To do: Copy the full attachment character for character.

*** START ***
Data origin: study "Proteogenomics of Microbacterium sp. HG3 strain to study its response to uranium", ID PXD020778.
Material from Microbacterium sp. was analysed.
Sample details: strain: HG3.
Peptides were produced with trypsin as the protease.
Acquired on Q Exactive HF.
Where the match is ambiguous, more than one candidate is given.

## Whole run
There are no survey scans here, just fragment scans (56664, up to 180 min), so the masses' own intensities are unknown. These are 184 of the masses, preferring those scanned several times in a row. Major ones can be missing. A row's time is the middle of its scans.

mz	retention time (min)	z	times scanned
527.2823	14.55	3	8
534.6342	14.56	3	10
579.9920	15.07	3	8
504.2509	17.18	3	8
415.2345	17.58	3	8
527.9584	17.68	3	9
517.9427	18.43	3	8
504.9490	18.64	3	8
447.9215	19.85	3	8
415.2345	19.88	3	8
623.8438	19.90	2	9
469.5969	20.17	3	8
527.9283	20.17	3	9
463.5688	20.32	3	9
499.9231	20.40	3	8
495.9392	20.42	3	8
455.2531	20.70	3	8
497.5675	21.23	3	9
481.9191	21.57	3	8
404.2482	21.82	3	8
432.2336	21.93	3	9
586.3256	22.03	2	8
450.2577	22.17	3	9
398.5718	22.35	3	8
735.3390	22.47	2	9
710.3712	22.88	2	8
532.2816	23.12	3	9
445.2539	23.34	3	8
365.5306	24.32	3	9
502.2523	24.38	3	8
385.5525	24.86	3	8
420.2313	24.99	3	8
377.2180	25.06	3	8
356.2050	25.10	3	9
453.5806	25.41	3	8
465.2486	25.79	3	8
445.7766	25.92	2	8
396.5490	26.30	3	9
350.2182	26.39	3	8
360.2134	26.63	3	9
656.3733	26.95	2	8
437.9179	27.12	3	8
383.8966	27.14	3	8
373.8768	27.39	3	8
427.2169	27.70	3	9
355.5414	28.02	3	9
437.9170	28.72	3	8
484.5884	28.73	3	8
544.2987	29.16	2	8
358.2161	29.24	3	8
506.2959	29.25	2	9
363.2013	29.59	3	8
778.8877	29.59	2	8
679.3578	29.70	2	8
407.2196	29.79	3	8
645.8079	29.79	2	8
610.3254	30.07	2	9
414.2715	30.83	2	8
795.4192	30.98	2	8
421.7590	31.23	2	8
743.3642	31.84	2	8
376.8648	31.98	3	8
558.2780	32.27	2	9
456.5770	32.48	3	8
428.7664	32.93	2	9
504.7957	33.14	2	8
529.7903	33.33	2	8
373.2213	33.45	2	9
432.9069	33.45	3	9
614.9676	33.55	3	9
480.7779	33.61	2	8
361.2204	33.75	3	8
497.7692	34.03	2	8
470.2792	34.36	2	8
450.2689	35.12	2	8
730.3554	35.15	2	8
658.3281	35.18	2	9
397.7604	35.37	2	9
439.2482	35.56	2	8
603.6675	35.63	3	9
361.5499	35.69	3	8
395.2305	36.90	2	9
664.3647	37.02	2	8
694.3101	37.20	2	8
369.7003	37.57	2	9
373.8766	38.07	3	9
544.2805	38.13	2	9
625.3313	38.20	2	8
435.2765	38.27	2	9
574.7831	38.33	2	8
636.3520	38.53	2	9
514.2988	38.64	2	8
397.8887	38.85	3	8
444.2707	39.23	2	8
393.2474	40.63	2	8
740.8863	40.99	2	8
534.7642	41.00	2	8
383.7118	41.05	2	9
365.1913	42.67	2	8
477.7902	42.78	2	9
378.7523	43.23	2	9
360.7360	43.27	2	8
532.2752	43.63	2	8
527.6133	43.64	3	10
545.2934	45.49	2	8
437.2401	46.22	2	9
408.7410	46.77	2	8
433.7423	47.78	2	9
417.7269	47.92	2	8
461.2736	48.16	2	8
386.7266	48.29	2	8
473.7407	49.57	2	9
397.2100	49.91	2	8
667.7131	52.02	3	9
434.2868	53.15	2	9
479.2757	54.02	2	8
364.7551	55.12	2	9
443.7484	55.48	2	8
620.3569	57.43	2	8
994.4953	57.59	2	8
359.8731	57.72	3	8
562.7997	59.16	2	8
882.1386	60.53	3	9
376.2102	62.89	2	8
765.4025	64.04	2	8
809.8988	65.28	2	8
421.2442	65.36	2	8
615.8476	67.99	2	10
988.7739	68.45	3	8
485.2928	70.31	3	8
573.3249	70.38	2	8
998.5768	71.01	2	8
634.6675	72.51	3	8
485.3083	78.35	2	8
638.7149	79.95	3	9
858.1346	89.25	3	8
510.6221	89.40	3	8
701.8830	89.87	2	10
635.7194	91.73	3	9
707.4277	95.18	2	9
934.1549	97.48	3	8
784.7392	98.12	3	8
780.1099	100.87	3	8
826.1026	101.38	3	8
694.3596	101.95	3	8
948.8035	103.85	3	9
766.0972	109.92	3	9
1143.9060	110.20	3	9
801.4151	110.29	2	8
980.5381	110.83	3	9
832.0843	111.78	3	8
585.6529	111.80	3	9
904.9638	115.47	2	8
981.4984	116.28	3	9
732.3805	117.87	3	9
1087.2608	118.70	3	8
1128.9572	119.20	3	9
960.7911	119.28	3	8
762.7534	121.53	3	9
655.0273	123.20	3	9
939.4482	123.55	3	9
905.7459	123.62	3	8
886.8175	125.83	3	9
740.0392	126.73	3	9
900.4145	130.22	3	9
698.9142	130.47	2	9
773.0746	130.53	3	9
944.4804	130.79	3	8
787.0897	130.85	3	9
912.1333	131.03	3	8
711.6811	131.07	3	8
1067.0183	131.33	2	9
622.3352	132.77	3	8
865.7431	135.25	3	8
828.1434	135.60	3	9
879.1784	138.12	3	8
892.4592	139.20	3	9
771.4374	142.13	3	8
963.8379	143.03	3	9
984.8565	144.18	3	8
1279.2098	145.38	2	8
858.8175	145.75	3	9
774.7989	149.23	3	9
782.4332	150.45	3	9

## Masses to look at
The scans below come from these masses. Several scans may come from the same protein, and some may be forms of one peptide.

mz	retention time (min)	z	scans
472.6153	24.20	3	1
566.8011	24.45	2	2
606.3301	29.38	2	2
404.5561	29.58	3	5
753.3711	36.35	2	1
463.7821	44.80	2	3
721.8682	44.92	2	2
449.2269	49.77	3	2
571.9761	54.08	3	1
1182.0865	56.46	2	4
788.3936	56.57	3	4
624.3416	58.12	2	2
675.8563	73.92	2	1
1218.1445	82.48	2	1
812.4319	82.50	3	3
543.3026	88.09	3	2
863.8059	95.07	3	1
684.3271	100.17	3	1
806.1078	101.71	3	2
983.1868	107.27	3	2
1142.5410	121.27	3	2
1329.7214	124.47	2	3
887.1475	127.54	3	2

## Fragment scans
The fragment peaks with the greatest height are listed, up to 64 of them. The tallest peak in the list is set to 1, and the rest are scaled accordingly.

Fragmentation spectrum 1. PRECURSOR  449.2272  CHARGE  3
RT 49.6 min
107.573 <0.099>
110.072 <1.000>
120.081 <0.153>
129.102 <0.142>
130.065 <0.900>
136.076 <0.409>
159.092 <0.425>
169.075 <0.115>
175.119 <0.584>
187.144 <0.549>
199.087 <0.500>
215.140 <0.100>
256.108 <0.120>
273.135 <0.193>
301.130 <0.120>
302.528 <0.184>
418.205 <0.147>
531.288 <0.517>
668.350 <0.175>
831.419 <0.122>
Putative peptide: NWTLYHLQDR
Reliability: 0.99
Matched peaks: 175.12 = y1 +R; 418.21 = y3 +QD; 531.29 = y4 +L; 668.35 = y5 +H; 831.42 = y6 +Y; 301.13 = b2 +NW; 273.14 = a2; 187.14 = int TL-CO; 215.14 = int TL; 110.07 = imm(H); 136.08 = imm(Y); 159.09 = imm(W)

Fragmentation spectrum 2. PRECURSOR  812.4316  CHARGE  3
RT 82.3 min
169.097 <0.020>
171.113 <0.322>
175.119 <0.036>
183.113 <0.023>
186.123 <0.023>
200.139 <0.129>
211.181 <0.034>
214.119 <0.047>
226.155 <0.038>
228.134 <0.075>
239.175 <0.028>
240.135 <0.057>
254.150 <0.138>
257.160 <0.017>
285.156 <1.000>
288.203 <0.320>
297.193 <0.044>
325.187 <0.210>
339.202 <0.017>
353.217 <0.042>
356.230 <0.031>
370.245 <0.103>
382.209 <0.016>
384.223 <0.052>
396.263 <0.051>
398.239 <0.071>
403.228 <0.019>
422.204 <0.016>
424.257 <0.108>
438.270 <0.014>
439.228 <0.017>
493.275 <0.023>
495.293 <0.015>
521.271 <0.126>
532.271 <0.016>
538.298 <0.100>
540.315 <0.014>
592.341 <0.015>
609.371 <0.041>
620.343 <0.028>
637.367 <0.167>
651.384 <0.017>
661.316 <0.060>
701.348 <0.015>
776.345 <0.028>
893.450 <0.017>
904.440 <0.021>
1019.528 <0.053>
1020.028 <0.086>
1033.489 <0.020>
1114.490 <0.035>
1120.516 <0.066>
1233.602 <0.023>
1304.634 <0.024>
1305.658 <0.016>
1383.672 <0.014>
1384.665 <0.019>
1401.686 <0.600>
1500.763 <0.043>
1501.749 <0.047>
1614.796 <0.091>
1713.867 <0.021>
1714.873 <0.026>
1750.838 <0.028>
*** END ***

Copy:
Data origin: study "Proteogenomics of Microbacterium sp. HG3 strain to study its response to uranium", ID PXD020778.
Material from Microbacterium sp. was analysed.
Sample details: strain: HG3.
Peptides were produced with trypsin as the protease.
Acquired on Q Exactive HF.
Where the match is ambiguous, more than one candidate is given.

## Whole run
There are no survey scans here, just fragment scans (56664, up to 180 min), so the masses' own intensities are unknown. These are 184 of the masses, preferring those scanned several times in a row. Major ones can be missing. A row's time is the middle of its scans.

mz	retention time (min)	z	times scanned
527.2823	14.55	3	8
534.6342	14.56	3	10
579.9920	15.07	3	8
504.2509	17.18	3	8
415.2345	17.58	3	8
527.9584	17.68	3	9
517.9427	18.43	3	8
504.9490	18.64	3	8
447.9215	19.85	3	8
415.2345	19.88	3	8
623.8438	19.90	2	9
469.5969	20.17	3	8
527.9283	20.17	3	9
463.5688	20.32	3	9
499.9231	20.40	3	8
495.9392	20.42	3	8
455.2531	20.70	3	8
497.5675	21.23	3	9
481.9191	21.57	3	8
404.2482	21.82	3	8
432.2336	21.93	3	9
586.3256	22.03	2	8
450.2577	22.17	3	9
398.5718	22.35	3	8
735.3390	22.47	2	9
710.3712	22.88	2	8
532.2816	23.12	3	9
445.2539	23.34	3	8
365.5306	24.32	3	9
502.2523	24.38	3	8
385.5525	24.86	3	8
420.2313	24.99	3	8
377.2180	25.06	3	8
356.2050	25.10	3	9
453.5806	25.41	3	8
465.2486	25.79	3	8
445.7766	25.92	2	8
396.5490	26.30	3	9
350.2182	26.39	3	8
360.2134	26.63	3	9
656.3733	26.95	2	8
437.9179	27.12	3	8
383.8966	27.14	3	8
373.8768	27.39	3	8
427.2169	27.70	3	9
355.5414	28.02	3	9
437.9170	28.72	3	8
484.5884	28.73	3	8
544.2987	29.16	2	8
358.2161	29.24	3	8
506.2959	29.25	2	9
363.2013	29.59	3	8
778.8877	29.59	2	8
679.3578	29.70	2	8
407.2196	29.79	3	8
645.8079	29.79	2	8
610.3254	30.07	2	9
414.2715	30.83	2	8
795.4192	30.98	2	8
421.7590	31.23	2	8
743.3642	31.84	2	8
376.8648	31.98	3	8
558.2780	32.27	2	9
456.5770	32.48	3	8
428.7664	32.93	2	9
504.7957	33.14	2	8
529.7903	33.33	2	8
373.2213	33.45	2	9
432.9069	33.45	3	9
614.9676	33.55	3	9
480.7779	33.61	2	8
361.2204	33.75	3	8
497.7692	34.03	2	8
470.2792	34.36	2	8
450.2689	35.12	2	8
730.3554	35.15	2	8
658.3281	35.18	2	9
397.7604	35.37	2	9
439.2482	35.56	2	8
603.6675	35.63	3	9
361.5499	35.69	3	8
395.2305	36.90	2	9
664.3647	37.02	2	8
694.3101	37.20	2	8
369.7003	37.57	2	9
373.8766	38.07	3	9
544.2805	38.13	2	9
625.3313	38.20	2	8
435.2765	38.27	2	9
574.7831	38.33	2	8
636.3520	38.53	2	9
514.2988	38.64	2	8
397.8887	38.85	3	8
444.2707	39.23	2	8
393.2474	40.63	2	8
740.8863	40.99	2	8
534.7642	41.00	2	8
383.7118	41.05	2	9
365.1913	42.67	2	8
477.7902	42.78	2	9
378.7523	43.23	2	9
360.7360	43.27	2	8
532.2752	43.63	2	8
527.6133	43.64	3	10
545.2934	45.49	2	8
437.2401	46.22	2	9
408.7410	46.77	2	8
433.7423	47.78	2	9
417.7269	47.92	2	8
461.2736	48.16	2	8
386.7266	48.29	2	8
473.7407	49.57	2	9
397.2100	49.91	2	8
667.7131	52.02	3	9
434.2868	53.15	2	9
479.2757	54.02	2	8
364.7551	55.12	2	9
443.7484	55.48	2	8
620.3569	57.43	2	8
994.4953	57.59	2	8
359.8731	57.72	3	8
562.7997	59.16	2	8
882.1386	60.53	3	9
376.2102	62.89	2	8
765.4025	64.04	2	8
809.8988	65.28	2	8
421.2442	65.36	2	8
615.8476	67.99	2	10
988.7739	68.45	3	8
485.2928	70.31	3	8
573.3249	70.38	2	8
998.5768	71.01	2	8
634.6675	72.51	3	8
485.3083	78.35	2	8
638.7149	79.95	3	9
858.1346	89.25	3	8
510.6221	89.40	3	8
701.8830	89.87	2	10
635.7194	91.73	3	9
707.4277	95.18	2	9
934.1549	97.48	3	8
784.7392	98.12	3	8
780.1099	100.87	3	8
826.1026	101.38	3	8
694.3596	101.95	3	8
948.8035	103.85	3	9
766.0972	109.92	3	9
1143.9060	110.20	3	9
801.4151	110.29	2	8
980.5381	110.83	3	9
832.0843	111.78	3	8
585.6529	111.80	3	9
904.9638	115.47	2	8
981.4984	116.28	3	9
732.3805	117.87	3	9
1087.2608	118.70	3	8
1128.9572	119.20	3	9
960.7911	119.28	3	8
762.7534	121.53	3	9
655.0273	123.20	3	9
939.4482	123.55	3	9
905.7459	123.62	3	8
886.8175	125.83	3	9
740.0392	126.73	3	9
900.4145	130.22	3	9
698.9142	130.47	2	9
773.0746	130.53	3	9
944.4804	130.79	3	8
787.0897	130.85	3	9
912.1333	131.03	3	8
711.6811	131.07	3	8
1067.0183	131.33	2	9
622.3352	132.77	3	8
865.7431	135.25	3	8
828.1434	135.60	3	9
879.1784	138.12	3	8
892.4592	139.20	3	9
771.4374	142.13	3	8
963.8379	143.03	3	9
984.8565	144.18	3	8
1279.2098	145.38	2	8
858.8175	145.75	3	9
774.7989	149.23	3	9
782.4332	150.45	3	9

## Masses to look at
The scans below come from these masses. Several scans may come from the same protein, and some may be forms of one peptide.

mz	retention time (min)	z	scans
472.6153	24.20	3	1
566.8011	24.45	2	2
606.3301	29.38	2	2
404.5561	29.58	3	5
753.3711	36.35	2	1
463.7821	44.80	2	3
721.8682	44.92	2	2
449.2269	49.77	3	2
571.9761	54.08	3	1
1182.0865	56.46	2	4
788.3936	56.57	3	4
624.3416	58.12	2	2
675.8563	73.92	2	1
1218.1445	82.48	2	1
812.4319	82.50	3	3
543.3026	88.09	3	2
863.8059	95.07	3	1
684.3271	100.17	3	1
806.1078	101.71	3	2
983.1868	107.27	3	2
1142.5410	121.27	3	2
1329.7214	124.47	2	3
887.1475	127.54	3	2

## Fragment scans
The fragment peaks with the greatest height are listed, up to 64 of them. The tallest peak in the list is set to 1, and the rest are scaled accordingly.

Fragmentation spectrum 1. PRECURSOR  449.2272  CHARGE  3
RT 49.6 min
107.573 <0.099>
110.072 <1.000>
120.081 <0.153>
129.102 <0.142>
130.065 <0.900>
136.076 <0.409>
159.092 <0.425>
169.075 <0.115>
175.119 <0.584>
187.144 <0.549>
199.087 <0.500>
215.140 <0.100>
256.108 <0.120>
273.135 <0.193>
301.130 <0.120>
302.528 <0.184>
418.205 <0.147>
531.288 <0.517>
668.350 <0.175>
831.419 <0.122>
Putative peptide: NWTLYHLQDR
Reliability: 0.99
Matched peaks: 175.12 = y1 +R; 418.21 = y3 +QD; 531.29 = y4 +L; 668.35 = y5 +H; 831.42 = y6 +Y; 301.13 = b2 +NW; 273.14 = a2; 187.14 = int TL-CO; 215.14 = int TL; 110.07 = imm(H); 136.08 = imm(Y); 159.09 = imm(W)

Fragmentation spectrum 2. PRECURSOR  812.4316  CHARGE  3
RT 82.3 min
169.097 <0.020>
171.113 <0.322>
175.119 <0.036>
183.113 <0.023>
186.123 <0.023>
200.139 <0.129>
211.181 <0.034>
214.119 <0.047>
226.155 <0.038>
228.134 <0.075>
239.175 <0.028>
240.135 <0.057>
254.150 <0.138>
257.160 <0.017>
285.156 <1.000>
288.203 <0.320>
297.193 <0.044>
325.187 <0.210>
339.202 <0.017>
353.217 <0.042>
356.230 <0.031>
370.245 <0.103>
382.209 <0.016>
384.223 <0.052>
396.263 <0.051>
398.239 <0.071>
403.228 <0.019>
422.204 <0.016>
424.257 <0.108>
438.270 <0.014>
439.228 <0.017>
493.275 <0.023>
495.293 <0.015>
521.271 <0.126>
532.271 <0.016>
538.298 <0.100>
540.315 <0.014>
592.341 <0.015>
609.371 <0.041>
620.343 <0.028>
637.367 <0.167>
651.384 <0.017>
661.316 <0.060>
701.348 <0.015>
776.345 <0.028>
893.450 <0.017>
904.440 <0.021>
1019.528 <0.053>
1020.028 <0.086>
1033.489 <0.020>
1114.490 <0.035>
1120.516 <0.066>
1233.602 <0.023>
1304.634 <0.024>
1305.658 <0.016>
1383.672 <0.014>
1384.665 <0.019>
1401.686 <0.600>
1500.763 <0.043>
1501.749 <0.047>
1614.796 <0.091>
1713.867 <0.021>
1714.873 <0.026>
1750.838 <0.028>